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Thursday, Nov. 5, 2009 12:00 am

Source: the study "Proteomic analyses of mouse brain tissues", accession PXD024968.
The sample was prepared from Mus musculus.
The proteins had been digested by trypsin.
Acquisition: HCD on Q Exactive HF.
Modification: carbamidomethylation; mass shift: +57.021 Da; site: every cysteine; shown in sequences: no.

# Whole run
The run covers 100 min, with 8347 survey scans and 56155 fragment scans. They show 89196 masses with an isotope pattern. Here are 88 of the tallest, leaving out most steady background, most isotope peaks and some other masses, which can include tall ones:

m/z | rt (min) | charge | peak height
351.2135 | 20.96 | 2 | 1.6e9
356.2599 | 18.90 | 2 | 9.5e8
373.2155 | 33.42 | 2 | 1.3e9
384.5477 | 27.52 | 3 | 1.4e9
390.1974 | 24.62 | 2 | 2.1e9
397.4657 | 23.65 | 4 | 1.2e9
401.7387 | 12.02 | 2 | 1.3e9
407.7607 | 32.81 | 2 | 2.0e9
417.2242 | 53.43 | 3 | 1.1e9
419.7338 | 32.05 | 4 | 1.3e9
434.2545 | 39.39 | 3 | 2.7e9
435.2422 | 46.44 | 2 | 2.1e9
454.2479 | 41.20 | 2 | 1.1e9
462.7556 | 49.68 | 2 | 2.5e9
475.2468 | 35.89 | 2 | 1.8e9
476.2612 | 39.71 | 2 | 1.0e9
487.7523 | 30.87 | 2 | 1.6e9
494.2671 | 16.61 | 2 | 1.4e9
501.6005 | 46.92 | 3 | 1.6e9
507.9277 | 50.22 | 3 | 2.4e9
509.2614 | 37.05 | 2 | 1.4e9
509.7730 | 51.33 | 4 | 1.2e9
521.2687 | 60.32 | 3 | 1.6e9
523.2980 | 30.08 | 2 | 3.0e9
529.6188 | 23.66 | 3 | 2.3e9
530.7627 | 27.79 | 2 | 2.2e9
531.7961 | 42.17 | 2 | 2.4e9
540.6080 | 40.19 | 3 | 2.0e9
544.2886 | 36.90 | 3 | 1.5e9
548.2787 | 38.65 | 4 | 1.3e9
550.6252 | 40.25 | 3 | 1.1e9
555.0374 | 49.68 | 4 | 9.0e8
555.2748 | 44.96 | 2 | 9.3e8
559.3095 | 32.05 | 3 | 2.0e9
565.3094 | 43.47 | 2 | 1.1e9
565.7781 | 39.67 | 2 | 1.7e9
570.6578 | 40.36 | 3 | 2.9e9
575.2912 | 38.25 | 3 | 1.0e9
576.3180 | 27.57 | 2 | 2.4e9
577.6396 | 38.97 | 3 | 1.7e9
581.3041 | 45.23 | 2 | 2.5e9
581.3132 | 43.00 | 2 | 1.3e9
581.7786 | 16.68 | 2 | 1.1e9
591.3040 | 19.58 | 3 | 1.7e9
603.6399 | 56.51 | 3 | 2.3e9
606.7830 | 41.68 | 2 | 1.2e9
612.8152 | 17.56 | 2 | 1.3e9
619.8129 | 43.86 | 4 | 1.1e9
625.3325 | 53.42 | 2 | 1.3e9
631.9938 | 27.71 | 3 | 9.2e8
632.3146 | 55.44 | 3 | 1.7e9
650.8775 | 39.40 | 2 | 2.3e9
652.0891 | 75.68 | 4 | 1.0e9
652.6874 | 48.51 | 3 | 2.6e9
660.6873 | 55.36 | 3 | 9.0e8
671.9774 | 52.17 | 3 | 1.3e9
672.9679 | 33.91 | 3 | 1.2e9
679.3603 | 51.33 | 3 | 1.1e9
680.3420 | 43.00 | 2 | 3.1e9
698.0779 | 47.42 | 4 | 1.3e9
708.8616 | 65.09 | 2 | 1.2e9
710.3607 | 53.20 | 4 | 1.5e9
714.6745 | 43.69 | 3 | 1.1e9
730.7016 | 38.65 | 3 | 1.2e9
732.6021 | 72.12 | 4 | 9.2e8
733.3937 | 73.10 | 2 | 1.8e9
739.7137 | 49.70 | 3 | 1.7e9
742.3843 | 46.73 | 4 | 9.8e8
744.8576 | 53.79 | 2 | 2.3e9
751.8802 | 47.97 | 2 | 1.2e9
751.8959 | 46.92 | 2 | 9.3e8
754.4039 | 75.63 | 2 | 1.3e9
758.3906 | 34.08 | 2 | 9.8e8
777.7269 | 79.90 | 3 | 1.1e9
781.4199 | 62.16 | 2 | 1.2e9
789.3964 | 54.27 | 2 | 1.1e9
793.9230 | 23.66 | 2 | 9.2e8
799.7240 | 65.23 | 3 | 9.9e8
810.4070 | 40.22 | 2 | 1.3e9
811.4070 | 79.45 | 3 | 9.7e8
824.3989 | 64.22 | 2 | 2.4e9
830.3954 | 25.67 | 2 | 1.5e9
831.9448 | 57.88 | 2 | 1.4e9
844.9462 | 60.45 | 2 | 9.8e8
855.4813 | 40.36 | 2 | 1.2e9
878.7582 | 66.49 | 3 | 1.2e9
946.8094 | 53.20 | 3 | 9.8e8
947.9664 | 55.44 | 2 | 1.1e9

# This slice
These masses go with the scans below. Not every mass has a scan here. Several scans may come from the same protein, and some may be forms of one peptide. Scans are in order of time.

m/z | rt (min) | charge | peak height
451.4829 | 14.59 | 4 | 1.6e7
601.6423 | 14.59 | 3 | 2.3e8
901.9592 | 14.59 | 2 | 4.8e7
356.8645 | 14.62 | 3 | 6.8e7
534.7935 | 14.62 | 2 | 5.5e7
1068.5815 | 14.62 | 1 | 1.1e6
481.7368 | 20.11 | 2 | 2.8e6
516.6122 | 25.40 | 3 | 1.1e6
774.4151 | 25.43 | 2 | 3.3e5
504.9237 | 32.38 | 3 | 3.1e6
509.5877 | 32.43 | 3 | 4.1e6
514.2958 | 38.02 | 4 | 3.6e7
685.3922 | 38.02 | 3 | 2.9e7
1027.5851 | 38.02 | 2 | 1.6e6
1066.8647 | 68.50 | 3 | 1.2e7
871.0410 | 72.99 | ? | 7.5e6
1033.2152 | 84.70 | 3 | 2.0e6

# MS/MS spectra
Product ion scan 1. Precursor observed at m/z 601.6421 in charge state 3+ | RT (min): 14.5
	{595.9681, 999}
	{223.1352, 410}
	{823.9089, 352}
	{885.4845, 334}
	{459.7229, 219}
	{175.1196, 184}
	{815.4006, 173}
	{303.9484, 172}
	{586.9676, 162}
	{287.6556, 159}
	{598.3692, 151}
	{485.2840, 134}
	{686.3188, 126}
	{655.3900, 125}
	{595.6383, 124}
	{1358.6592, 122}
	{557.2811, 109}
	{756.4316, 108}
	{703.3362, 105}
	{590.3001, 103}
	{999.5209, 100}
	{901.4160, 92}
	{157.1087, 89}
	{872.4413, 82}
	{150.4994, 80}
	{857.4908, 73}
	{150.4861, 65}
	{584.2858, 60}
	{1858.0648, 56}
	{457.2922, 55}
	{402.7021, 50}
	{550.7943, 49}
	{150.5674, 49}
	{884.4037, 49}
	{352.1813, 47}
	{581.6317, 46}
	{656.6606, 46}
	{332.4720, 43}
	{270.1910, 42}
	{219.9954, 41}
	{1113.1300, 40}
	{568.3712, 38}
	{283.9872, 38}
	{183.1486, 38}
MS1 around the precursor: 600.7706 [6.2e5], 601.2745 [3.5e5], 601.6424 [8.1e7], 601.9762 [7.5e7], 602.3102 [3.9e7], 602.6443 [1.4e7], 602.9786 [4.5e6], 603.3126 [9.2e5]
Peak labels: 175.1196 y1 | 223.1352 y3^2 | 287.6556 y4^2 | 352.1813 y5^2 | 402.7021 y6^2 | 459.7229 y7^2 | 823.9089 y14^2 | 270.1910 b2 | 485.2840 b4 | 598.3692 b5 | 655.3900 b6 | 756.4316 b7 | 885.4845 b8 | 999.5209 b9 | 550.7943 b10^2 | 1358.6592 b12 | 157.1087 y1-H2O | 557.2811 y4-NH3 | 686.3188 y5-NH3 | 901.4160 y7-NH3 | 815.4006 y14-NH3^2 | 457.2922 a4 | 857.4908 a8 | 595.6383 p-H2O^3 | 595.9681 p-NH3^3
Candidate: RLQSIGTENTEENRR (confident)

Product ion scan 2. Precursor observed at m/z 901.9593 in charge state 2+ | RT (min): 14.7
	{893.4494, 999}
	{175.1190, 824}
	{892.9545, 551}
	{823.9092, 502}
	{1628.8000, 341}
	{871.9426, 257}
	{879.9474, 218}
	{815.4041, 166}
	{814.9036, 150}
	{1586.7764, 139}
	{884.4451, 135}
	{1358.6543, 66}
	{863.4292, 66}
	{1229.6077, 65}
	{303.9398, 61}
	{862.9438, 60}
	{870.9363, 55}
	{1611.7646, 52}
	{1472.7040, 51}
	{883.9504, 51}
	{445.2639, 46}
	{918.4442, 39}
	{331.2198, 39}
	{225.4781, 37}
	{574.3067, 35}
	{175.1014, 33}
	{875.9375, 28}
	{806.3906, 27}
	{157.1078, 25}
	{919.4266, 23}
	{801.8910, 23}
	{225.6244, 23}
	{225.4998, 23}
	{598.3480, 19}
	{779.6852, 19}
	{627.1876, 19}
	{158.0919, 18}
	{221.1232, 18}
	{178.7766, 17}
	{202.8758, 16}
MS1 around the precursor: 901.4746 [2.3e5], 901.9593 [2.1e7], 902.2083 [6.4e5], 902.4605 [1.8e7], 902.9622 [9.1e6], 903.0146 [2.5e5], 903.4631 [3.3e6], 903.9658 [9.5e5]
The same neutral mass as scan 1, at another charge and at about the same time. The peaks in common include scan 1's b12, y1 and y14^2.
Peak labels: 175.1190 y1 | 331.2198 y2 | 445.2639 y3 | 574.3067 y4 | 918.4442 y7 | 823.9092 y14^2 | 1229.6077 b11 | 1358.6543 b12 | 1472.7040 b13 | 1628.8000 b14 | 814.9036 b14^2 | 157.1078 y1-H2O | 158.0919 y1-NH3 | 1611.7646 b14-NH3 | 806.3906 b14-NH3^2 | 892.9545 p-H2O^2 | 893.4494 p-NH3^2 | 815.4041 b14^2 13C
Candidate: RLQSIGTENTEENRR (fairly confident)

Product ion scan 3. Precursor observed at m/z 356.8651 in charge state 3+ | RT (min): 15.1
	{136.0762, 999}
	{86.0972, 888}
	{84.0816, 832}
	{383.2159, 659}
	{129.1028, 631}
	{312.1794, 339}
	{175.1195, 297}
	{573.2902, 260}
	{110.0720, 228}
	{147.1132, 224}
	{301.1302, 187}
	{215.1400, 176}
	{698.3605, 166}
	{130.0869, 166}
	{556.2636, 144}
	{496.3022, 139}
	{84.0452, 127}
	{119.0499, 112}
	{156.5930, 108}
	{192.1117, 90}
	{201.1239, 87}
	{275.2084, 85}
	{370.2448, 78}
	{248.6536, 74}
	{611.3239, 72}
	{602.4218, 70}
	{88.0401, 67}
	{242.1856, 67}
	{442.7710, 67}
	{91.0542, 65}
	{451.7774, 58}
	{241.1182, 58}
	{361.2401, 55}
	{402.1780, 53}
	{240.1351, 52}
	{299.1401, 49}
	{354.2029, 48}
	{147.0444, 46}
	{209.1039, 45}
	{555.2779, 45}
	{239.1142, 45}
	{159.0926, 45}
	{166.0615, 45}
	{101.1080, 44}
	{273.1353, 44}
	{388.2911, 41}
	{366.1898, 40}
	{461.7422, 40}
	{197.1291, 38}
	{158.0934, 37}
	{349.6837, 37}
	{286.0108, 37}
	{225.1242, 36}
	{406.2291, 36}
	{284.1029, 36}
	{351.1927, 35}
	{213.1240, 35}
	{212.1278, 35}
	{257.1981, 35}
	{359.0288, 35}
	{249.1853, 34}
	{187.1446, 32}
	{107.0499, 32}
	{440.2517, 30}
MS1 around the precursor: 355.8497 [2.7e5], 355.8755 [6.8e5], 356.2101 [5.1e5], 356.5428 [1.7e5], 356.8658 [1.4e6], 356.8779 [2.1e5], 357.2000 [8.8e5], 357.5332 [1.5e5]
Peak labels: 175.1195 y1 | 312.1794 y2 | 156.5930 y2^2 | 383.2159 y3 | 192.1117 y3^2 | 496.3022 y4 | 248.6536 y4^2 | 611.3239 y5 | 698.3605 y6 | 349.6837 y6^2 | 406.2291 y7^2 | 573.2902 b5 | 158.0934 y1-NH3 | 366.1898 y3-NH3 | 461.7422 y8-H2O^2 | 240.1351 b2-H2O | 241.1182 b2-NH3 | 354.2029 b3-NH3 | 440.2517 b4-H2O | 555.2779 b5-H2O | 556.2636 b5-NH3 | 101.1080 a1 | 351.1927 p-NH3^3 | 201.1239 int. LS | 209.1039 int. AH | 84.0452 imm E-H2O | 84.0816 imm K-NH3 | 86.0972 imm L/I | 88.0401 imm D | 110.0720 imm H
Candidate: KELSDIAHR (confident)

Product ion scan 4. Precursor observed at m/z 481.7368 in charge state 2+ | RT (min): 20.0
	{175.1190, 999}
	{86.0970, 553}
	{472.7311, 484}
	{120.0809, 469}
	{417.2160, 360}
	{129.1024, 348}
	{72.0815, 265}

The 19th century witnessed America’s transformation from a rural, agrarian economy and culture into a restless, 20th century industrial giant and imperial power. Large 19th and early 20th century firms were publicly identified with the men who founded them or guided their early growth — Ford and his auto, Edison and his light bulb, Carnegie and Rockefeller in steel and oil. Every manufactured product, from hairpins to train rails, was ripe for mass production. Even grain, the staff of life, became the basis for immense milling and cereal fortunes like Pillsbury and Post. Salt, among the lowliest, but most important foods, used in cooking, preserving and flavoring, was the basis for one of these great 19th century fortunes, still associated with its founder’s name — Morton.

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